Indiana Foodways has developed 19 different foodie trails for people to explore throughout their time in the state, including a Tenderloin trail, a BBQ trail, a “Winner, Winner, Chicken Dinner” trail, and a Hoosier Pie trail.
I spent a day in neighboring Hendricks County where I found everything to be adorable – from Oasis Diner that rode the railways from NJ in the 1950s to Mayberry Cafe with a full-on Andy Griffith Show theme.
Another day was spent exploring Lafayette and West Lafayette, home of Purdue University, a surprisingly delicious peanut-butter burger at Triple XXX, and the most flavorful ice cream I’ve ever had (really!) at Igloo Frozen Custard.
Roadtrips were made for places like Indiana.
(5) Hippies & Hipsters
Visitors will rejoice in Indy’s street art all around downtown, but hipsters will especially feel at home in the neighborhood of Broad Ripple. If I’d had more time, I could have stayed on the deck of Punch’s Last Shot listening to live music by the Peach-Pickers all day. Broad Ripple is where we had our lunch at Public Greens (where all profits and crops go to feeding kids), next to the Public Greens public garden where they encourage you to touch and smell the plants, and next to the market with tons of sustainable and eco-friendly products like dryer balls that last for 1,000 washes and paper towel rolls with fabric reusable towels instead of paper. This ‘hood will be my first stop the next time I’m in town.
Another fun hipster spot – there’s a hipster Abe Lincoln on the wall drinking PBRs, decked out in tattoos, and wearing a shirt on that says, “Shreddysburg” – is the intended-to-look-like-a-dive-bar Sinking Ship with a vegan-friendly menu. I ordered the Cuban sandwich which wasn’t vegan, but was damn good.
(6) Solo Travelers
I don’t have a specific place in mind in Indy that would be good for solo travelers, but rather, it’s a feeling I got from my few days in town that I wouldn’t be alone if I had been alone. I love talking to strangers and meeting people, especially over a beer or cocktail. Sometimes when at home in NYC or when traveling in Europe, people want nothing to do with me. I can’t even imagine what they’re thinking. In Indy, it was quite the opposite. Every single person I started a conversation with was happy to meet me and tell me about their city. Indy is also an easy city to get around, though you may have to invest in some Ubers if you want to leave the downtown area. If you don’t want to leave downtown, there’s plenty to do.
(7) Sports Fans
Let’s be honest, I go to games for the opportunity to sit outside and eat stadium snacks, but those of you who are into sports will enjoy Indy, for sure. You may have heard of a little thing called the Indy 500, if we are considering that a sport. Do we? Indy’s also home to the Colts (NFL), Pacers (NBA), Fever (WNBA), and the Indians (minor league baseball). The aforementioned Children’s Museum is working on a 7-acre expansion called the Riley Children’s Health Sports Legends Experience, set to open in Spring 2018. The exhibit will feature hands-on (and feet-on) sports exhibits and the ability to try as many different sports as you can think of, while also teaching kids that working out and being healthy can be fun.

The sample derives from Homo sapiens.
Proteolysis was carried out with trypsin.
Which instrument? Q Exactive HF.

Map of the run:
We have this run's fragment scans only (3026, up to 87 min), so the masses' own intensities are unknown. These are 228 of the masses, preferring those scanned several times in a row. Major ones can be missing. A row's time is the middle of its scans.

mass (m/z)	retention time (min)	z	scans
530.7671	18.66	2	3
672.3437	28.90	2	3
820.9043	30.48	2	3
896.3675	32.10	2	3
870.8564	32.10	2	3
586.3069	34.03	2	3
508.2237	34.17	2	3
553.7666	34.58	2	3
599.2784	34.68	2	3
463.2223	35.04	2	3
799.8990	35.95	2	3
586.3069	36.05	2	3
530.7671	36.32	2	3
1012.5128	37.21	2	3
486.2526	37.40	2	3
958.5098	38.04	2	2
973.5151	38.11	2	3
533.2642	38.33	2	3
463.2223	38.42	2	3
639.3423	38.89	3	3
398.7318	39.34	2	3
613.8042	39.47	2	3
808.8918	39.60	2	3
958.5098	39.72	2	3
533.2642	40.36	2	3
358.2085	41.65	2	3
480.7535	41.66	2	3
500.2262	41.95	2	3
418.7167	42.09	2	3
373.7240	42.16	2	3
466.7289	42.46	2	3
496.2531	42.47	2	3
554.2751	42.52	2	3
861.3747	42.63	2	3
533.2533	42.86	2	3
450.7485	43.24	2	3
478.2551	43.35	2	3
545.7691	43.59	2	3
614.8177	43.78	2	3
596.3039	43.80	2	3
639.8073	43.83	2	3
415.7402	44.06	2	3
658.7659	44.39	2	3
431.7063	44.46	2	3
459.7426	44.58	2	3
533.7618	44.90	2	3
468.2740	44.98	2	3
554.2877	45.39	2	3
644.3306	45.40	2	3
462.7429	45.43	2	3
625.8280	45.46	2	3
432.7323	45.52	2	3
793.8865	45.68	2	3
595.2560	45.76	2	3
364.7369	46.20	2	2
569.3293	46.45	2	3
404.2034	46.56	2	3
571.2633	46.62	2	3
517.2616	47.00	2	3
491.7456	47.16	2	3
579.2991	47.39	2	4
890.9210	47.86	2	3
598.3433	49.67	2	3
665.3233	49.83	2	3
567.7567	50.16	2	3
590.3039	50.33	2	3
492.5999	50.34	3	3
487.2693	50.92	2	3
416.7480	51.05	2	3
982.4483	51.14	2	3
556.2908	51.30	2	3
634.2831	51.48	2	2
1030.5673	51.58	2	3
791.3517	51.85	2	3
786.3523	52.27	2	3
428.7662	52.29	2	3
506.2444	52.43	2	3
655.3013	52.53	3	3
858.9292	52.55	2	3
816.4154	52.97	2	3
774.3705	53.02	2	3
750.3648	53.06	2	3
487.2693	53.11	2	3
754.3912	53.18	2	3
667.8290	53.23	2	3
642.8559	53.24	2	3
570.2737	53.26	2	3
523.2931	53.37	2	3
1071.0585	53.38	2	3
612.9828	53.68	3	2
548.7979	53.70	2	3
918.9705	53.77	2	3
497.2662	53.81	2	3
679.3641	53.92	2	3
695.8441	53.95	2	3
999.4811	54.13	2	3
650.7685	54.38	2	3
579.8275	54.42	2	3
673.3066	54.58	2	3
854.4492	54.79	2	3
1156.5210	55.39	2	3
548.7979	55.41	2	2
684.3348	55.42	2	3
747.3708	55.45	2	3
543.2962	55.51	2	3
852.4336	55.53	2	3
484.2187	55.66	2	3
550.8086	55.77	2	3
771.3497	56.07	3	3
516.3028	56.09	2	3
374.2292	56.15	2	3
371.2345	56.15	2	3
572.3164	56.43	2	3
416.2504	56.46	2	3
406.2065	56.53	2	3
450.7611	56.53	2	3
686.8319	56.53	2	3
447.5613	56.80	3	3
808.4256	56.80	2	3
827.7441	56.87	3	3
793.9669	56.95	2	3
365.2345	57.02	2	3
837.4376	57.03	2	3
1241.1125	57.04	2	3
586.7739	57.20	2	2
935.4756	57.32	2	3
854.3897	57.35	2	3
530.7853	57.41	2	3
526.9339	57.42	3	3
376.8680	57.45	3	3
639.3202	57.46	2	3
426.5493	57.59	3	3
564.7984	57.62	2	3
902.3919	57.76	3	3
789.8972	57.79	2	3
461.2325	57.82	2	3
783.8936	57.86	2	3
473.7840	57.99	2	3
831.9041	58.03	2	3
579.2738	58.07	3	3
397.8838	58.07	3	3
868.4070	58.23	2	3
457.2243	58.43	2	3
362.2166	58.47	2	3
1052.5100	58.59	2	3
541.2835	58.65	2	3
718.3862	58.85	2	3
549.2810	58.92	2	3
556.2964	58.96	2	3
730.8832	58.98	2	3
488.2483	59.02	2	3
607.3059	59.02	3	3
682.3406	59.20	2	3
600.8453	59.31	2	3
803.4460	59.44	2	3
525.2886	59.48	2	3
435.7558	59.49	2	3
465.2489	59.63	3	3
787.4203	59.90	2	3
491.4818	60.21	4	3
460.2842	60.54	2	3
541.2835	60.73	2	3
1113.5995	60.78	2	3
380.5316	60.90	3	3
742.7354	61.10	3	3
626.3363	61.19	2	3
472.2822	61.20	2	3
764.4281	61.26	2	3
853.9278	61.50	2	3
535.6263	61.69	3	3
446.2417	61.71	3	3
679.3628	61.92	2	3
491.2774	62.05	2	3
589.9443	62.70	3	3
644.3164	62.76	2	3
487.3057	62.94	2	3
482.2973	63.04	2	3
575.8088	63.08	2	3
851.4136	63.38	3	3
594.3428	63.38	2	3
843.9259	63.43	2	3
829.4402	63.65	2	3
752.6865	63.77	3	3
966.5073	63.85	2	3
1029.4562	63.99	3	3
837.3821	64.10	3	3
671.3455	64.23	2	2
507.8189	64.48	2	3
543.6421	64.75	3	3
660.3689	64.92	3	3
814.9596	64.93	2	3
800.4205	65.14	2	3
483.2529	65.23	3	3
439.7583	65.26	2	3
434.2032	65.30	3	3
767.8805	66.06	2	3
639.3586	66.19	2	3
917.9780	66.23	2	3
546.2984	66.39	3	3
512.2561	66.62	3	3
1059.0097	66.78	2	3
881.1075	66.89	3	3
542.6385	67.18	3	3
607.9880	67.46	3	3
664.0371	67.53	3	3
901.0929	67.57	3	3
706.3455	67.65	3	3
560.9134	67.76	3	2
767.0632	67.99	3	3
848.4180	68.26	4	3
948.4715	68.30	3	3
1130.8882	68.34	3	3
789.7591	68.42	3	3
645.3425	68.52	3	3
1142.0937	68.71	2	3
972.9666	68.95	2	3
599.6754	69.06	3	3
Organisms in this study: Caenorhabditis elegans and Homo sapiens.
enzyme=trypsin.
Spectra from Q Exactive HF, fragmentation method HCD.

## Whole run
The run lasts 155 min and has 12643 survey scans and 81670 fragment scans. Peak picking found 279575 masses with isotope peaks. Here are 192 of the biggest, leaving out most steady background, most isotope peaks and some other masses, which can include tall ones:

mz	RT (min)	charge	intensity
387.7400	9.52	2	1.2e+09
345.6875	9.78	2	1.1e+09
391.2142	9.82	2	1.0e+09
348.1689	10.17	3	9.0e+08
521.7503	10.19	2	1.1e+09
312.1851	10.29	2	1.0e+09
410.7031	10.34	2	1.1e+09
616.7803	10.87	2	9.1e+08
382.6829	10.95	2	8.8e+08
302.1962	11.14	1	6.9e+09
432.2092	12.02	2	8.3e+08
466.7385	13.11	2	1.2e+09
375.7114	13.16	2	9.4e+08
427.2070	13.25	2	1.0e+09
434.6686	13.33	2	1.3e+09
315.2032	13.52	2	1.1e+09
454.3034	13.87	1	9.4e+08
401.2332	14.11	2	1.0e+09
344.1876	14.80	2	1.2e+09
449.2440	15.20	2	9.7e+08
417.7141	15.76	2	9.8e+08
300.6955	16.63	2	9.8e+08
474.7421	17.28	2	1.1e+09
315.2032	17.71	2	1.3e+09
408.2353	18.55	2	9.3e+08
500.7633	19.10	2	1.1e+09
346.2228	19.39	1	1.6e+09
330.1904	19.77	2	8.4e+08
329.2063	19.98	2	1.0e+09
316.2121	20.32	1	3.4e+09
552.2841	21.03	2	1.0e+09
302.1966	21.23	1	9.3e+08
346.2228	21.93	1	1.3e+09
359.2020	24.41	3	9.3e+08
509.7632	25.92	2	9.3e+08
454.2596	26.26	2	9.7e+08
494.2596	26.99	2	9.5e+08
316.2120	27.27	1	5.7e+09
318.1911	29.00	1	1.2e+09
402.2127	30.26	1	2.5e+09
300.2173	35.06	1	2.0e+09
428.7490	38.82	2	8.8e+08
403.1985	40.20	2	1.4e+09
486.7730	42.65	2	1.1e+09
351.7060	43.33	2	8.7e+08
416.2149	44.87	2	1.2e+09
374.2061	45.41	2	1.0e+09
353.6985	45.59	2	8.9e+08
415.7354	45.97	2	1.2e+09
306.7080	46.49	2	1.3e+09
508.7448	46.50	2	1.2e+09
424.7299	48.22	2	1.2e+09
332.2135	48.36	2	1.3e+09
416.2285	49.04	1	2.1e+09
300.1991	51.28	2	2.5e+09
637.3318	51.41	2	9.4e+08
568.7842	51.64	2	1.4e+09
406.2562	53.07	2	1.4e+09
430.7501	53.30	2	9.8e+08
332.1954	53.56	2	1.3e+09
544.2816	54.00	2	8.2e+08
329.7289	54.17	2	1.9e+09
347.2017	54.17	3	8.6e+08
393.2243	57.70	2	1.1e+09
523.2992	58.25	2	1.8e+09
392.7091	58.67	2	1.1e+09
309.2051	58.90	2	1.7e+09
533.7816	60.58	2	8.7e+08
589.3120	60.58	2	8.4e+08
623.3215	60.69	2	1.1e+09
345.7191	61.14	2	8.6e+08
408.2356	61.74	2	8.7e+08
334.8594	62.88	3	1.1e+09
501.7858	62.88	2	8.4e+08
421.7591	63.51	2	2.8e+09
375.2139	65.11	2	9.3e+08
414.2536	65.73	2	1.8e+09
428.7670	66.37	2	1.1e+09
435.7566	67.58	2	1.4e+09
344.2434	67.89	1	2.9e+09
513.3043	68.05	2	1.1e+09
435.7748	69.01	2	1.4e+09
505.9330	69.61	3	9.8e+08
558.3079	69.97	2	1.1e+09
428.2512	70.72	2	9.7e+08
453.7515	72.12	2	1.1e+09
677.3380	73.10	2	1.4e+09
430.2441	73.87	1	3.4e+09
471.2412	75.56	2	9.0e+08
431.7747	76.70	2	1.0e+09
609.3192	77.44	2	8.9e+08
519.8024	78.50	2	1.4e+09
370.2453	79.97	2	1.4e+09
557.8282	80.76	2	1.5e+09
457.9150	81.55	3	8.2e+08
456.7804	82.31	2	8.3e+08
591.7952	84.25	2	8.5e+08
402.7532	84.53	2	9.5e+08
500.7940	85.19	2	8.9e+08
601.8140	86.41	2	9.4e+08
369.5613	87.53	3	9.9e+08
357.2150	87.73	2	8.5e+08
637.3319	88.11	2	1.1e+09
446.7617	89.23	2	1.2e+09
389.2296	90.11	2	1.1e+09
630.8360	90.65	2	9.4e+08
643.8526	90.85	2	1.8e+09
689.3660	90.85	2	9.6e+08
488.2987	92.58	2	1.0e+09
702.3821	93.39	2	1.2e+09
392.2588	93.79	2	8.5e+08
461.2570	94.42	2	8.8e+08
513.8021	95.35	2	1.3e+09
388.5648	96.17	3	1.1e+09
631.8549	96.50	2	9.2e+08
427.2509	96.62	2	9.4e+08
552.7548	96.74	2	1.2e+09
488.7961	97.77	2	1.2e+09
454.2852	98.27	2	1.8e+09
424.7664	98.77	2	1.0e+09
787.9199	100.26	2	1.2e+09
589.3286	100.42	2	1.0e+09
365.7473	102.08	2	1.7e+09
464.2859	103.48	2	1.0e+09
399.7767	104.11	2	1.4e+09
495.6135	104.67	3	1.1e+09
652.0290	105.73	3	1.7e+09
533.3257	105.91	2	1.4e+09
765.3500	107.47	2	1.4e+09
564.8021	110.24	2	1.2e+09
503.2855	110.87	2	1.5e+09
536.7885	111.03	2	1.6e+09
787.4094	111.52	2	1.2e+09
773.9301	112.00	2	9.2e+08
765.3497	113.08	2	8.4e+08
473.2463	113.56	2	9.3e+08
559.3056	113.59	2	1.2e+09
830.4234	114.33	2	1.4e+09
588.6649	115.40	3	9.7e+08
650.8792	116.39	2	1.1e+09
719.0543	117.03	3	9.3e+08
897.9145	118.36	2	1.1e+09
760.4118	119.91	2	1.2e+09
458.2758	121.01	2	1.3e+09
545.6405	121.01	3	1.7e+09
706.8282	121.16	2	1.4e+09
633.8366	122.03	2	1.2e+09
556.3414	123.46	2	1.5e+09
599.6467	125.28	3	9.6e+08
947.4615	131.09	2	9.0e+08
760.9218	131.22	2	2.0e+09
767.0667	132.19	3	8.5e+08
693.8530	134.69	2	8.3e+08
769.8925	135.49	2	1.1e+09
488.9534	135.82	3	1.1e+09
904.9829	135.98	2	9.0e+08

(8) Health Nuts
As mentioned in the previous blurb, the Children’s Museum’s future sports exhibit will make health nuts and their kids happy. Other things that already do that are the vegetarian and vegan options, as found at Sinking Ship and Public Greens, also noted earlier. White River State Park and the canal area are full of runners. The sun sets late in Indy so you can get in a long post-work run without feeling unsafe. I was in Indy over “National Yoga Day” and outdoor yoga was held at one of the city’s most iconic spots – Monument Circle. The city’s also got a solid bike-share program, just like NYC.
(9) History Buffs
Indy has more war memorials than any other U.S. city aside from our nation’s capital. Monument Circle, with the Soldiers and Sailors Monument soaring above the city, honors those lost in the Civil War. Indianapolis played an important role in the Civil War for the Union. The giant and stunning World War I Memorial houses a military museum. Looking around the rest of the city, you’ll find dedications to those lost in the Korean & Vietnam Wars, a 9/11 Memorial and more.
(10) Business Travelers
I can’t imagine a better spot for business travelers than the J.W. Marriott, where our Bloghouse conference was held. This property has been celebrated as the best hotel in the Midwest. It’s huge and has great conference facilities, a few bar and restaurant choices (like Osteria Pronto), and is somehow connected with covered walkways to the rest of downtown. One day at lunch, we walked for 20 minutes without getting outside, through a mall, through a store, and only had to be outside for 15 seconds in the pouring rain.
Whatever kind of traveler you are, I think you’ll find something special in Indianapolis- something that’ll make you feel emotional upon leaving, just like I did.
With which of the above traveling types do you most identify?
Would you consider Indy as a destination?
For more on Indiana, including posts from my fellow Bloghouse participants, visit this page.